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Definition of mercury:
Mercury is the heavy metal with the symbol Hg and atomic number 80[1]. It is liquid (at room temperature and atmospheric pressure) and has a silvery-white colour[2].
This is the common definition for mercury, other definitions can be discussed in the article


Mercury cycle © EPA

Natural mercury derives from the weathering of mercury-bearing rocks, volcano's and hydrothermal vents. It's industrial use includes electronics, light bulbs and thermometers. Within these products, mercury doesn't pose a health problem. However when vaporised into the air by factories producing these products, it can be deposited in soils, and be flushed through rivers towards the ocean. Once deposited in anoxic soils, mercury can be transformed by bacteria to methylmercury.

In the Northern hemisphere anthropogenic sources have largely been eliminated since the 1980's. Mercury is the only contaminant (apart from pathogens) that with certainty has been responsible for human deaths[3]. In humans high levels of mercury can cause:[4]

  • Disruption of the nervous system
  • Damage to brain functions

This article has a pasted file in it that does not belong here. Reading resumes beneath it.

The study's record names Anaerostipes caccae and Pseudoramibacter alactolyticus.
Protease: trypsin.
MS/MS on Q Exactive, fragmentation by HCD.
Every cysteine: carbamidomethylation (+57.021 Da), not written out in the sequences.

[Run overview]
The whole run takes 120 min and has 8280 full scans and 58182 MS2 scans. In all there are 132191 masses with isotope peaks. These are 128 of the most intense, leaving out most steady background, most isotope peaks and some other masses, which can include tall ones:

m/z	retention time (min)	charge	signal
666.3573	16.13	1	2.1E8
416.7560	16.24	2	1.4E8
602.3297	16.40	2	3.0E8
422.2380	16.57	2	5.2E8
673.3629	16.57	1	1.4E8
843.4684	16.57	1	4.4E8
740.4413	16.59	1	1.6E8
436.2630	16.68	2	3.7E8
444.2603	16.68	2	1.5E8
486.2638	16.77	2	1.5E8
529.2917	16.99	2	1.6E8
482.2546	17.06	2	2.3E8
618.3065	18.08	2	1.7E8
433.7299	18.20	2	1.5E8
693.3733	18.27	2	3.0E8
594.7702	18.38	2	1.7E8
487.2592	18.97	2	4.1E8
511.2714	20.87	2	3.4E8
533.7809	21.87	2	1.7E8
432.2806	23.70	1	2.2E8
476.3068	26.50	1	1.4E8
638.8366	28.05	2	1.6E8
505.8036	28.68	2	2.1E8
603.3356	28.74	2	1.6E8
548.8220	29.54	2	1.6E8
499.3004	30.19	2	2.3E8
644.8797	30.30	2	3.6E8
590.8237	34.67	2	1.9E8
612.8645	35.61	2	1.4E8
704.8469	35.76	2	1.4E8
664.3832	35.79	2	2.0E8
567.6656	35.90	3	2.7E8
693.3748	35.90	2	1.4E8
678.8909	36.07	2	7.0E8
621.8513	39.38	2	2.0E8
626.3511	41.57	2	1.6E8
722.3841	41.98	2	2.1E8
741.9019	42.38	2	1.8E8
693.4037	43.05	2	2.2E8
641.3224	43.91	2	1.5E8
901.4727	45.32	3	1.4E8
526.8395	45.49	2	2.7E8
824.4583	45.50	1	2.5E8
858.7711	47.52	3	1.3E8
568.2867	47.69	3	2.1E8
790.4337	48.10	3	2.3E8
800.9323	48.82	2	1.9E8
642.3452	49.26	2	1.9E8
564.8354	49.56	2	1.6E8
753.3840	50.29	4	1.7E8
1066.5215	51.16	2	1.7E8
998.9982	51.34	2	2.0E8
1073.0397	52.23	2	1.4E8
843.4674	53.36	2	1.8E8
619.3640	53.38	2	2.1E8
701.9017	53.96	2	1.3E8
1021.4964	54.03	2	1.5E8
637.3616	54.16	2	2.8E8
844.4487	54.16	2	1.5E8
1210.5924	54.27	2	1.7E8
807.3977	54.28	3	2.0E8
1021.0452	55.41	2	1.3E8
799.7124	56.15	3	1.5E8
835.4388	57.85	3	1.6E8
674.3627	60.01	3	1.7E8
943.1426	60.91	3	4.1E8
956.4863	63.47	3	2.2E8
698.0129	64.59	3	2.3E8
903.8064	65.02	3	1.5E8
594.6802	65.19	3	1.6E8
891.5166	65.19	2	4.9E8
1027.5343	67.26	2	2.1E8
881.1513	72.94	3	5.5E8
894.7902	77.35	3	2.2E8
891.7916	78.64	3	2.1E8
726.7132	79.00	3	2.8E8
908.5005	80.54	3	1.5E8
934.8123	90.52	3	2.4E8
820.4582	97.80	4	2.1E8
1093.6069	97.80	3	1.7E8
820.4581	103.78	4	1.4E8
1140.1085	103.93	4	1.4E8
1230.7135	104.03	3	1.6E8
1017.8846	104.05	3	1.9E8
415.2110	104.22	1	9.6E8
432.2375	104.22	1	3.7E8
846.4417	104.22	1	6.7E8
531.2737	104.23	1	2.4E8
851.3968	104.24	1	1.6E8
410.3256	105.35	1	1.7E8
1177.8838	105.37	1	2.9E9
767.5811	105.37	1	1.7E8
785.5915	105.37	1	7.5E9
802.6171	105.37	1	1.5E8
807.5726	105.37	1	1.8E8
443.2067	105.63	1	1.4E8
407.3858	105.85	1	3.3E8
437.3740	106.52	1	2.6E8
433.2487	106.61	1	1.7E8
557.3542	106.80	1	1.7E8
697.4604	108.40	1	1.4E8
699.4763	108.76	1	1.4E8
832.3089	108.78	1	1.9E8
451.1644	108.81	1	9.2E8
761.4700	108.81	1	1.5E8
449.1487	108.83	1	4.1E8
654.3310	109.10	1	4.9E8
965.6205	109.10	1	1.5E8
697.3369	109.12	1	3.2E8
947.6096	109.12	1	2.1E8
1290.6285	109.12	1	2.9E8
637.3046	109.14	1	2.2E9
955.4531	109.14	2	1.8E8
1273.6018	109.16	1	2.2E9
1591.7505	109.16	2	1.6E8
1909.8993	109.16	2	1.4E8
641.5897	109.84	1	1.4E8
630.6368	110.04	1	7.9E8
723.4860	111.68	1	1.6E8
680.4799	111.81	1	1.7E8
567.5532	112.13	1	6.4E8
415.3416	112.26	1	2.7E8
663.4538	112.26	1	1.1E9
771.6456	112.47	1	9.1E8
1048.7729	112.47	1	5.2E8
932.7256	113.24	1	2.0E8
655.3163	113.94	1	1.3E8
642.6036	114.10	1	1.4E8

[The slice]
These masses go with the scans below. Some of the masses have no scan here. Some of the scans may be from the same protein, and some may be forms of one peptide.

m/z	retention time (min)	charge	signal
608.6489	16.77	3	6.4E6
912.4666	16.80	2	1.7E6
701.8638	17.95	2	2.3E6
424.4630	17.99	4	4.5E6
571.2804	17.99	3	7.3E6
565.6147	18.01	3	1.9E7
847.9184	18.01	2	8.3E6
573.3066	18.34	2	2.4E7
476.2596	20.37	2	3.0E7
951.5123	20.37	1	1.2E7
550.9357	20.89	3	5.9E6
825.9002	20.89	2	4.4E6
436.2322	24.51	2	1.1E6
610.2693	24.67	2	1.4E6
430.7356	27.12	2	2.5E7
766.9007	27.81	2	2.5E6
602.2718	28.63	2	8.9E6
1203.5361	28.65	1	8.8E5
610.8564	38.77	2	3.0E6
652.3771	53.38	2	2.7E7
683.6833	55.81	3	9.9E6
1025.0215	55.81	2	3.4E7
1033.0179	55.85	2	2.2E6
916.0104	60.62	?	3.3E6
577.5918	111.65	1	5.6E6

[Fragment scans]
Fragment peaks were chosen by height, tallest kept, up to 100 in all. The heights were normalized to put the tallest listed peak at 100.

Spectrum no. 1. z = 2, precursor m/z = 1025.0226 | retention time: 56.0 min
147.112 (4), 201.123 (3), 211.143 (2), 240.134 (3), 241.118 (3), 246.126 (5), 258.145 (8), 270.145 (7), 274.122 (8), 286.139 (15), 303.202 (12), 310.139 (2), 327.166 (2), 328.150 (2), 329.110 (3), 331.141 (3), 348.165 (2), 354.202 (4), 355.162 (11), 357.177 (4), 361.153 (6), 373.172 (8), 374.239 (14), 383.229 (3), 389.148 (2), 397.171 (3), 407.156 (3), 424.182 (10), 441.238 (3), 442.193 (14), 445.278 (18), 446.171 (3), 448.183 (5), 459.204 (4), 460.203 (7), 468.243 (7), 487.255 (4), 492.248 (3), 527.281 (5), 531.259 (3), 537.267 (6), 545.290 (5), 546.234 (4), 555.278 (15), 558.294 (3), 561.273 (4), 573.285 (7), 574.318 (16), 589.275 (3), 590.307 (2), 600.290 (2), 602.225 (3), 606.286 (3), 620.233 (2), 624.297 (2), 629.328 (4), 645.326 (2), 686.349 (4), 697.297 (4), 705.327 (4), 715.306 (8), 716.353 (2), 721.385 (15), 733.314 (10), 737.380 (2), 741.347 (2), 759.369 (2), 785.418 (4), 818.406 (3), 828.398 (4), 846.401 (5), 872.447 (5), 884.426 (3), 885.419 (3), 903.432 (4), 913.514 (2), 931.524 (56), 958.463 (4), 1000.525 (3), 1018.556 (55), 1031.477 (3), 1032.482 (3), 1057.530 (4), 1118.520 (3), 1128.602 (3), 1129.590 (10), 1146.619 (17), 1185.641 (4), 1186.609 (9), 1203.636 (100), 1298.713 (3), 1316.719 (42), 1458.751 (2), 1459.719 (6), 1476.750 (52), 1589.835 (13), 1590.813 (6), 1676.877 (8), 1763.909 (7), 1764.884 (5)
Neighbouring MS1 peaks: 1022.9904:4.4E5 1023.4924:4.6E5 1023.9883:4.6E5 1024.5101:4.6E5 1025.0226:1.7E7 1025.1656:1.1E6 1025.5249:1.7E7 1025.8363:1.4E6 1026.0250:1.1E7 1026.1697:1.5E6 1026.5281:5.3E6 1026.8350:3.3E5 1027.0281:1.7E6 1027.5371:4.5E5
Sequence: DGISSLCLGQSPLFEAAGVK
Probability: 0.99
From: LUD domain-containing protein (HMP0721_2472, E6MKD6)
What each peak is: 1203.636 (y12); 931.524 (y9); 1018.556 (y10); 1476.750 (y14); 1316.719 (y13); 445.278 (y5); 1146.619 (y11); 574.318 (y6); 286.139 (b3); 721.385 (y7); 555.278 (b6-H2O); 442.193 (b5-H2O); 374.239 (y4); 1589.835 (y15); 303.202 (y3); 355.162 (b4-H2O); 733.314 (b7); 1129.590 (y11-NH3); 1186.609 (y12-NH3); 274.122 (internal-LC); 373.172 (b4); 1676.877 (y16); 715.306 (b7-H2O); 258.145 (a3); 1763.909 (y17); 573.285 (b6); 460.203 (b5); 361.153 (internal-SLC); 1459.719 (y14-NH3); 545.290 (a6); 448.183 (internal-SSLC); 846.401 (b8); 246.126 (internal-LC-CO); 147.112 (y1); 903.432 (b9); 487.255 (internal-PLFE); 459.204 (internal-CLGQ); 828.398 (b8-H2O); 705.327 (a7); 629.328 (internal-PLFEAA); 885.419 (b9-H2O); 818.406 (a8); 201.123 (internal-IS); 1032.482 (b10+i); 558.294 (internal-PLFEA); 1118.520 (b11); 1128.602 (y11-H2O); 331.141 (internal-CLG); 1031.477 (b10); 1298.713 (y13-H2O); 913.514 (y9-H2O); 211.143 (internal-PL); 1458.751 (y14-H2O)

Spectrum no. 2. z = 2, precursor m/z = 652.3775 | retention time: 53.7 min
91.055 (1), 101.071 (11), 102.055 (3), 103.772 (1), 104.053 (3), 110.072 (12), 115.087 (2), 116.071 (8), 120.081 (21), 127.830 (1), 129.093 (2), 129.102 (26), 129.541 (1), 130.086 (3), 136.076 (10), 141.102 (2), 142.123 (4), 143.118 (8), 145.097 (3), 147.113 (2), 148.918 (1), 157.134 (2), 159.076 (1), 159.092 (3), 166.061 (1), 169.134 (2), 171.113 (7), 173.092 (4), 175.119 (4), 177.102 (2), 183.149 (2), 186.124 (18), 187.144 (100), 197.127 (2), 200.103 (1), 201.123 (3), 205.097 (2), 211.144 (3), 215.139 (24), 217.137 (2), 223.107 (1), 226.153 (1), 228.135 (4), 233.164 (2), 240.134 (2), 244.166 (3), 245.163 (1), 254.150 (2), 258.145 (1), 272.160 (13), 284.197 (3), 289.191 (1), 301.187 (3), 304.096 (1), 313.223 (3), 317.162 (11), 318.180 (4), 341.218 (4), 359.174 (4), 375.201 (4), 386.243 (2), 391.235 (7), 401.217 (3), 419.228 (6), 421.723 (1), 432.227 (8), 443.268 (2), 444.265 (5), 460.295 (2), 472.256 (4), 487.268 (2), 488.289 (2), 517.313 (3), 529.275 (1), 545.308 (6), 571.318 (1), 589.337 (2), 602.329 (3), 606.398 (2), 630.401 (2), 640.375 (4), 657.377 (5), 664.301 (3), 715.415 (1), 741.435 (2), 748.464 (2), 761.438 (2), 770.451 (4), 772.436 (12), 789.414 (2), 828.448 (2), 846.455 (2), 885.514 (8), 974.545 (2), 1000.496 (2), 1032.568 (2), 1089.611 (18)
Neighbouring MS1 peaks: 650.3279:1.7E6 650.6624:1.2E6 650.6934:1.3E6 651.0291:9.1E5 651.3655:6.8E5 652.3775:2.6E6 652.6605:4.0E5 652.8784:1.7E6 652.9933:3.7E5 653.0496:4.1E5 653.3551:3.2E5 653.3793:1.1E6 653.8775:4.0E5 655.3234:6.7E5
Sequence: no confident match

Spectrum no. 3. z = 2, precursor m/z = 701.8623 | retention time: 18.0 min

• DNA damage and chromosomal damage
  • Allergic reactions, resulting in skin rashes, tiredness and headaches
  • Negative reproductive effects, such as sperm damage, birth defects and miscarriages

Concentrations of mercury on the open ocean range from 0,001 to 0,004 µg/l, in coastal areas concentrations are usually 10 times higher. In heavily polluted systems however (like the Targus estuary in Portugal or Minamata bay in Japan) concentrations have been as high as 80ng/l.

Although inorganic mercury doesn't have biomagnifying characteristics, the organic compound, methylmercury, does.

Case studies

The relation between pollutants and disease in guillemots

Common starfish can act as a bioindicator for heavy metal pollution

Effects of heavy metals on the sperm quality and the larvae survival of sea urchins

Heavy metals in various Belgian benthic invertebrates

PCB and heavy metals in beached sperm whales

Environmental standards and legislation

Included in the OSPAR list of substances of priority action

Included in the water framework list of priority substances

See also

Mercury on the ED North Database

OSPAR background document on mercury

Mercury pollution


Minamata disease

DPSIR framework applied to global mercury pollution


The main author of this article is Daphnis De Pooter
Please note that others may also have edited the contents of this article.

Citation: Daphnis De Pooter (2020): Mercury. Available from [accessed on 24-07-2024]